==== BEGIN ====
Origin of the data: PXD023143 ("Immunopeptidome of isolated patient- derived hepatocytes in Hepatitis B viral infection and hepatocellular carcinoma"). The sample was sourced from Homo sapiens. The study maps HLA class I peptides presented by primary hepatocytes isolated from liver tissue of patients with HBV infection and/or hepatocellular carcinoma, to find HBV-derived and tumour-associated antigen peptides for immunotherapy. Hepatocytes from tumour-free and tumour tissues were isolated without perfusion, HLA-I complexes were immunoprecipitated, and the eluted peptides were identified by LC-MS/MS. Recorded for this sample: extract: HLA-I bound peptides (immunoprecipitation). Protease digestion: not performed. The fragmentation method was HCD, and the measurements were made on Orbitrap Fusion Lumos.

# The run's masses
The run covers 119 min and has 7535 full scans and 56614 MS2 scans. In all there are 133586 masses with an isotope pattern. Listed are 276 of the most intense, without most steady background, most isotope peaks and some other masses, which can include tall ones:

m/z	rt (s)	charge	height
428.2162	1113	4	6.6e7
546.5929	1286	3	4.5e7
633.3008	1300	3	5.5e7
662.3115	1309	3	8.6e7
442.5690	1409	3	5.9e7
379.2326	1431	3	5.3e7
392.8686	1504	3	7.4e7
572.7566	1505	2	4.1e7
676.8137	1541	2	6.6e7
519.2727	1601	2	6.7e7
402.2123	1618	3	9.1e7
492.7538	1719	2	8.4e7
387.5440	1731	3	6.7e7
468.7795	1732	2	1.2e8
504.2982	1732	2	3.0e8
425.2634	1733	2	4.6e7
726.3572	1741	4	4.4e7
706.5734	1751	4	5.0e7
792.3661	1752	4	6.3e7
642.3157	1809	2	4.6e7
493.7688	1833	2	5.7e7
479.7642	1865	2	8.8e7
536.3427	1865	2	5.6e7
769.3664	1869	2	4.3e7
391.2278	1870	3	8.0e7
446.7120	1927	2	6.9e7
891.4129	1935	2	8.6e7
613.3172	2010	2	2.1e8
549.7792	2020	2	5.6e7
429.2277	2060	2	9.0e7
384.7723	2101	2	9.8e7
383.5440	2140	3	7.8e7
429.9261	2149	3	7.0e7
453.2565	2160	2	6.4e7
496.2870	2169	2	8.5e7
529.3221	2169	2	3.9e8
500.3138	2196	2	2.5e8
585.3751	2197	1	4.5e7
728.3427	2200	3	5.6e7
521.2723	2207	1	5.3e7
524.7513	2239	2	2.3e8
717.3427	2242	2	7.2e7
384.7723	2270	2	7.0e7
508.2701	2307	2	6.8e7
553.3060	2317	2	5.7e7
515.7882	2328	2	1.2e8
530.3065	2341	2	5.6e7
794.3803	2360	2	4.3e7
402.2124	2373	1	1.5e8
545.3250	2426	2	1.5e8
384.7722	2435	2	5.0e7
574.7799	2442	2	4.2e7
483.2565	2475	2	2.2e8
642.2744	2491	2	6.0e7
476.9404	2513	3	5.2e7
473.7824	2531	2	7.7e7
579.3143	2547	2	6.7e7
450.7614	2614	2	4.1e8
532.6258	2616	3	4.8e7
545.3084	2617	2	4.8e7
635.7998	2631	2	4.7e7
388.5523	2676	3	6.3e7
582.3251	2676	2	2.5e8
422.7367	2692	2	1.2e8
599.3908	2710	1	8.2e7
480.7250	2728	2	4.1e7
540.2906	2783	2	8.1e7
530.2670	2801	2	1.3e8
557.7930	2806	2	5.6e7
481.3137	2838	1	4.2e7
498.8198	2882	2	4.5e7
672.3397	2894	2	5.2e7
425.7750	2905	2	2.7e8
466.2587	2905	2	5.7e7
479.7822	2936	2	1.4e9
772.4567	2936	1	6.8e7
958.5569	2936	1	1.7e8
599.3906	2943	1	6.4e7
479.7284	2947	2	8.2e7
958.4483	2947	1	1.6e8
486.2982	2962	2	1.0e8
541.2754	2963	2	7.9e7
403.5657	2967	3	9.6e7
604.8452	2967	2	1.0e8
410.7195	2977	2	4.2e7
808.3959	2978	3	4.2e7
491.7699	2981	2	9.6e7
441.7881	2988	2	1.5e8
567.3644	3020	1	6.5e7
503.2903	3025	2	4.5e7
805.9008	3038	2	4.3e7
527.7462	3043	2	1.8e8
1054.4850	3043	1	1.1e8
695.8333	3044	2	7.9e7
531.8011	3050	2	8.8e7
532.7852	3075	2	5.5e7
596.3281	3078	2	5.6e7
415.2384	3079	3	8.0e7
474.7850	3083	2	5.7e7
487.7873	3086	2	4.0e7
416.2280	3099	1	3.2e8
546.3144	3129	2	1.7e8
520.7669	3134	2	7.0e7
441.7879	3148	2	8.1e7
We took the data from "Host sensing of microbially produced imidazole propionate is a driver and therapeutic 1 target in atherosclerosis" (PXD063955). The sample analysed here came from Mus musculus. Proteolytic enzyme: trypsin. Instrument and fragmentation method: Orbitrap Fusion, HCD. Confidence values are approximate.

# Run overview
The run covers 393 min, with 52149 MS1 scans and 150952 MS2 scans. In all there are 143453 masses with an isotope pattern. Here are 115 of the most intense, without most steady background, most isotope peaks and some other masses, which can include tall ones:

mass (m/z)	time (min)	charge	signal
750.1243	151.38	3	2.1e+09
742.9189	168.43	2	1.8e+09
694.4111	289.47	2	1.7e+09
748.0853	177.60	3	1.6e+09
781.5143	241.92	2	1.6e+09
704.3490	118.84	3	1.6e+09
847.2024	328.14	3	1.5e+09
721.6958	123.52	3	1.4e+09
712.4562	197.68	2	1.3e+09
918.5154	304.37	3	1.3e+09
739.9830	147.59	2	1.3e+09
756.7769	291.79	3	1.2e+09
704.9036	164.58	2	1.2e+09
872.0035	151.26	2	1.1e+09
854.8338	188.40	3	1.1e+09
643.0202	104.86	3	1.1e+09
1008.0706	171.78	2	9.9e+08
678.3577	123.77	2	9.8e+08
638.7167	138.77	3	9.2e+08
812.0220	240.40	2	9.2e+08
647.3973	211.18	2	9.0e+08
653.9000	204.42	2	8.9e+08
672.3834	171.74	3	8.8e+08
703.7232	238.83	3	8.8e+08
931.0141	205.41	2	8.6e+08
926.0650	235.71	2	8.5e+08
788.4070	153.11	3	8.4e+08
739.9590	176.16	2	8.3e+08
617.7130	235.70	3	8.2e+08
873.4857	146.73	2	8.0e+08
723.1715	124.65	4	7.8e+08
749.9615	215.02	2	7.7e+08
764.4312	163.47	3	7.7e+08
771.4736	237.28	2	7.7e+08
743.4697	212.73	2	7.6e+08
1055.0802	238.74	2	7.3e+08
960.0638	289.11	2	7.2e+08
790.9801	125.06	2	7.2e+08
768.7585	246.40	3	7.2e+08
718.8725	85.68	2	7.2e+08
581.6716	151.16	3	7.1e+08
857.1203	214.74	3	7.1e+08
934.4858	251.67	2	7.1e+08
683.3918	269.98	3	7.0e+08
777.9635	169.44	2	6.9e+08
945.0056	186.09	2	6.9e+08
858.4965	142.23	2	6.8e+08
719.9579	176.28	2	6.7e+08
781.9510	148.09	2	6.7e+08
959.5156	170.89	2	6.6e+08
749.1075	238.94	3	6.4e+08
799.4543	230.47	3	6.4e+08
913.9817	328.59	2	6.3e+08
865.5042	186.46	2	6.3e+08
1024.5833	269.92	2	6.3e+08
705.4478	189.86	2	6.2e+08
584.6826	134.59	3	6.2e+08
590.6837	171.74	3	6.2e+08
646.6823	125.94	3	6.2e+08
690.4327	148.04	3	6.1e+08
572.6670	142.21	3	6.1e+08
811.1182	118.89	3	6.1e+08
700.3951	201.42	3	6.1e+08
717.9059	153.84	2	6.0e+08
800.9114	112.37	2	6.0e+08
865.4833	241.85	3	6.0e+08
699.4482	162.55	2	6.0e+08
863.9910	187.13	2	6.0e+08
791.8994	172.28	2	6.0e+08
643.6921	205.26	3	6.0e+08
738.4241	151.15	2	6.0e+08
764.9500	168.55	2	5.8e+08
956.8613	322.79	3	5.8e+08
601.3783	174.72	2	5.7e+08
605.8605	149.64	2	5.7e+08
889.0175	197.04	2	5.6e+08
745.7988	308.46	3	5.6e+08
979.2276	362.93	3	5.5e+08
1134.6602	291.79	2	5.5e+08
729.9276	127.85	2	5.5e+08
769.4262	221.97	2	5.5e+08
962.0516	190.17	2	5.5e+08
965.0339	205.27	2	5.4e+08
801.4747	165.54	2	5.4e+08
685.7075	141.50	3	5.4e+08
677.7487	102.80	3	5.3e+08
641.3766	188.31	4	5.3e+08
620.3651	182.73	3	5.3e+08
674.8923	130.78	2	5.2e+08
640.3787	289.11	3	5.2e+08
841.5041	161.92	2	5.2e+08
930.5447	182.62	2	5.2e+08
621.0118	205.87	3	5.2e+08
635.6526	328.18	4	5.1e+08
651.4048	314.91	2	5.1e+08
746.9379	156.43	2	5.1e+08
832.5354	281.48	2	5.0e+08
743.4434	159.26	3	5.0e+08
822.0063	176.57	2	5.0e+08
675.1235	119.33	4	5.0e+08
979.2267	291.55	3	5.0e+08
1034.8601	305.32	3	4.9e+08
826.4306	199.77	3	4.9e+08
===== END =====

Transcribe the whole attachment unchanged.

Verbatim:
Origin of the data: PXD023143 ("Immunopeptidome of isolated patient- derived hepatocytes in Hepatitis B viral infection and hepatocellular carcinoma"). The sample was sourced from Homo sapiens. The study maps HLA class I peptides presented by primary hepatocytes isolated from liver tissue of patients with HBV infection and/or hepatocellular carcinoma, to find HBV-derived and tumour-associated antigen peptides for immunotherapy. Hepatocytes from tumour-free and tumour tissues were isolated without perfusion, HLA-I complexes were immunoprecipitated, and the eluted peptides were identified by LC-MS/MS. Recorded for this sample: extract: HLA-I bound peptides (immunoprecipitation). Protease digestion: not performed. The fragmentation method was HCD, and the measurements were made on Orbitrap Fusion Lumos.

# The run's masses
The run covers 119 min and has 7535 full scans and 56614 MS2 scans. In all there are 133586 masses with an isotope pattern. Listed are 276 of the most intense, without most steady background, most isotope peaks and some other masses, which can include tall ones:

m/z	rt (s)	charge	height
428.2162	1113	4	6.6e7
546.5929	1286	3	4.5e7
633.3008	1300	3	5.5e7
662.3115	1309	3	8.6e7
442.5690	1409	3	5.9e7
379.2326	1431	3	5.3e7
392.8686	1504	3	7.4e7
572.7566	1505	2	4.1e7
676.8137	1541	2	6.6e7
519.2727	1601	2	6.7e7
402.2123	1618	3	9.1e7
492.7538	1719	2	8.4e7
387.5440	1731	3	6.7e7
468.7795	1732	2	1.2e8
504.2982	1732	2	3.0e8
425.2634	1733	2	4.6e7
726.3572	1741	4	4.4e7
706.5734	1751	4	5.0e7
792.3661	1752	4	6.3e7
642.3157	1809	2	4.6e7
493.7688	1833	2	5.7e7
479.7642	1865	2	8.8e7
536.3427	1865	2	5.6e7
769.3664	1869	2	4.3e7
391.2278	1870	3	8.0e7
446.7120	1927	2	6.9e7
891.4129	1935	2	8.6e7
613.3172	2010	2	2.1e8
549.7792	2020	2	5.6e7
429.2277	2060	2	9.0e7
384.7723	2101	2	9.8e7
383.5440	2140	3	7.8e7
429.9261	2149	3	7.0e7
453.2565	2160	2	6.4e7
496.2870	2169	2	8.5e7
529.3221	2169	2	3.9e8
500.3138	2196	2	2.5e8
585.3751	2197	1	4.5e7
728.3427	2200	3	5.6e7
521.2723	2207	1	5.3e7
524.7513	2239	2	2.3e8
717.3427	2242	2	7.2e7
384.7723	2270	2	7.0e7
508.2701	2307	2	6.8e7
553.3060	2317	2	5.7e7
515.7882	2328	2	1.2e8
530.3065	2341	2	5.6e7
794.3803	2360	2	4.3e7
402.2124	2373	1	1.5e8
545.3250	2426	2	1.5e8
384.7722	2435	2	5.0e7
574.7799	2442	2	4.2e7
483.2565	2475	2	2.2e8
642.2744	2491	2	6.0e7
476.9404	2513	3	5.2e7
473.7824	2531	2	7.7e7
579.3143	2547	2	6.7e7
450.7614	2614	2	4.1e8
532.6258	2616	3	4.8e7
545.3084	2617	2	4.8e7
635.7998	2631	2	4.7e7
388.5523	2676	3	6.3e7
582.3251	2676	2	2.5e8
422.7367	2692	2	1.2e8
599.3908	2710	1	8.2e7
480.7250	2728	2	4.1e7
540.2906	2783	2	8.1e7
530.2670	2801	2	1.3e8
557.7930	2806	2	5.6e7
481.3137	2838	1	4.2e7
498.8198	2882	2	4.5e7
672.3397	2894	2	5.2e7
425.7750	2905	2	2.7e8
466.2587	2905	2	5.7e7
479.7822	2936	2	1.4e9
772.4567	2936	1	6.8e7
958.5569	2936	1	1.7e8
599.3906	2943	1	6.4e7
479.7284	2947	2	8.2e7
958.4483	2947	1	1.6e8
486.2982	2962	2	1.0e8
541.2754	2963	2	7.9e7
403.5657	2967	3	9.6e7
604.8452	2967	2	1.0e8
410.7195	2977	2	4.2e7
808.3959	2978	3	4.2e7
491.7699	2981	2	9.6e7
441.7881	2988	2	1.5e8
567.3644	3020	1	6.5e7
503.2903	3025	2	4.5e7
805.9008	3038	2	4.3e7
527.7462	3043	2	1.8e8
1054.4850	3043	1	1.1e8
695.8333	3044	2	7.9e7
531.8011	3050	2	8.8e7
532.7852	3075	2	5.5e7
596.3281	3078	2	5.6e7
415.2384	3079	3	8.0e7
474.7850	3083	2	5.7e7
487.7873	3086	2	4.0e7
416.2280	3099	1	3.2e8
546.3144	3129	2	1.7e8
520.7669	3134	2	7.0e7
441.7879	3148	2	8.1e7
We took the data from "Host sensing of microbially produced imidazole propionate is a driver and therapeutic 1 target in atherosclerosis" (PXD063955). The sample analysed here came from Mus musculus. Proteolytic enzyme: trypsin. Instrument and fragmentation method: Orbitrap Fusion, HCD. Confidence values are approximate.

# Run overview
The run covers 393 min, with 52149 MS1 scans and 150952 MS2 scans. In all there are 143453 masses with an isotope pattern. Here are 115 of the most intense, without most steady background, most isotope peaks and some other masses, which can include tall ones:

mass (m/z)	time (min)	charge	signal
750.1243	151.38	3	2.1e+09
742.9189	168.43	2	1.8e+09
694.4111	289.47	2	1.7e+09
748.0853	177.60	3	1.6e+09
781.5143	241.92	2	1.6e+09
704.3490	118.84	3	1.6e+09
847.2024	328.14	3	1.5e+09
721.6958	123.52	3	1.4e+09
712.4562	197.68	2	1.3e+09
918.5154	304.37	3	1.3e+09
739.9830	147.59	2	1.3e+09
756.7769	291.79	3	1.2e+09
704.9036	164.58	2	1.2e+09
872.0035	151.26	2	1.1e+09
854.8338	188.40	3	1.1e+09
643.0202	104.86	3	1.1e+09
1008.0706	171.78	2	9.9e+08
678.3577	123.77	2	9.8e+08
638.7167	138.77	3	9.2e+08
812.0220	240.40	2	9.2e+08
647.3973	211.18	2	9.0e+08
653.9000	204.42	2	8.9e+08
672.3834	171.74	3	8.8e+08
703.7232	238.83	3	8.8e+08
931.0141	205.41	2	8.6e+08
926.0650	235.71	2	8.5e+08
788.4070	153.11	3	8.4e+08
739.9590	176.16	2	8.3e+08
617.7130	235.70	3	8.2e+08
873.4857	146.73	2	8.0e+08
723.1715	124.65	4	7.8e+08
749.9615	215.02	2	7.7e+08
764.4312	163.47	3	7.7e+08
771.4736	237.28	2	7.7e+08
743.4697	212.73	2	7.6e+08
1055.0802	238.74	2	7.3e+08
960.0638	289.11	2	7.2e+08
790.9801	125.06	2	7.2e+08
768.7585	246.40	3	7.2e+08
718.8725	85.68	2	7.2e+08
581.6716	151.16	3	7.1e+08
857.1203	214.74	3	7.1e+08
934.4858	251.67	2	7.1e+08
683.3918	269.98	3	7.0e+08
777.9635	169.44	2	6.9e+08
945.0056	186.09	2	6.9e+08
858.4965	142.23	2	6.8e+08
719.9579	176.28	2	6.7e+08
781.9510	148.09	2	6.7e+08
959.5156	170.89	2	6.6e+08
749.1075	238.94	3	6.4e+08
799.4543	230.47	3	6.4e+08
913.9817	328.59	2	6.3e+08
865.5042	186.46	2	6.3e+08
1024.5833	269.92	2	6.3e+08
705.4478	189.86	2	6.2e+08
584.6826	134.59	3	6.2e+08
590.6837	171.74	3	6.2e+08
646.6823	125.94	3	6.2e+08
690.4327	148.04	3	6.1e+08
572.6670	142.21	3	6.1e+08
811.1182	118.89	3	6.1e+08
700.3951	201.42	3	6.1e+08
717.9059	153.84	2	6.0e+08
800.9114	112.37	2	6.0e+08
865.4833	241.85	3	6.0e+08
699.4482	162.55	2	6.0e+08
863.9910	187.13	2	6.0e+08
791.8994	172.28	2	6.0e+08
643.6921	205.26	3	6.0e+08
738.4241	151.15	2	6.0e+08
764.9500	168.55	2	5.8e+08
956.8613	322.79	3	5.8e+08
601.3783	174.72	2	5.7e+08
605.8605	149.64	2	5.7e+08
889.0175	197.04	2	5.6e+08
745.7988	308.46	3	5.6e+08
979.2276	362.93	3	5.5e+08
1134.6602	291.79	2	5.5e+08
729.9276	127.85	2	5.5e+08
769.4262	221.97	2	5.5e+08
962.0516	190.17	2	5.5e+08
965.0339	205.27	2	5.4e+08
801.4747	165.54	2	5.4e+08
685.7075	141.50	3	5.4e+08
677.7487	102.80	3	5.3e+08
641.3766	188.31	4	5.3e+08
620.3651	182.73	3	5.3e+08
674.8923	130.78	2	5.2e+08
640.3787	289.11	3	5.2e+08
841.5041	161.92	2	5.2e+08
930.5447	182.62	2	5.2e+08
621.0118	205.87	3	5.2e+08
635.6526	328.18	4	5.1e+08
651.4048	314.91	2	5.1e+08
746.9379	156.43	2	5.1e+08
832.5354	281.48	2	5.0e+08
743.4434	159.26	3	5.0e+08
822.0063	176.57	2	5.0e+08
675.1235	119.33	4	5.0e+08
979.2267	291.55	3	5.0e+08
1034.8601	305.32	3	4.9e+08
826.4306	199.77	3	4.9e+08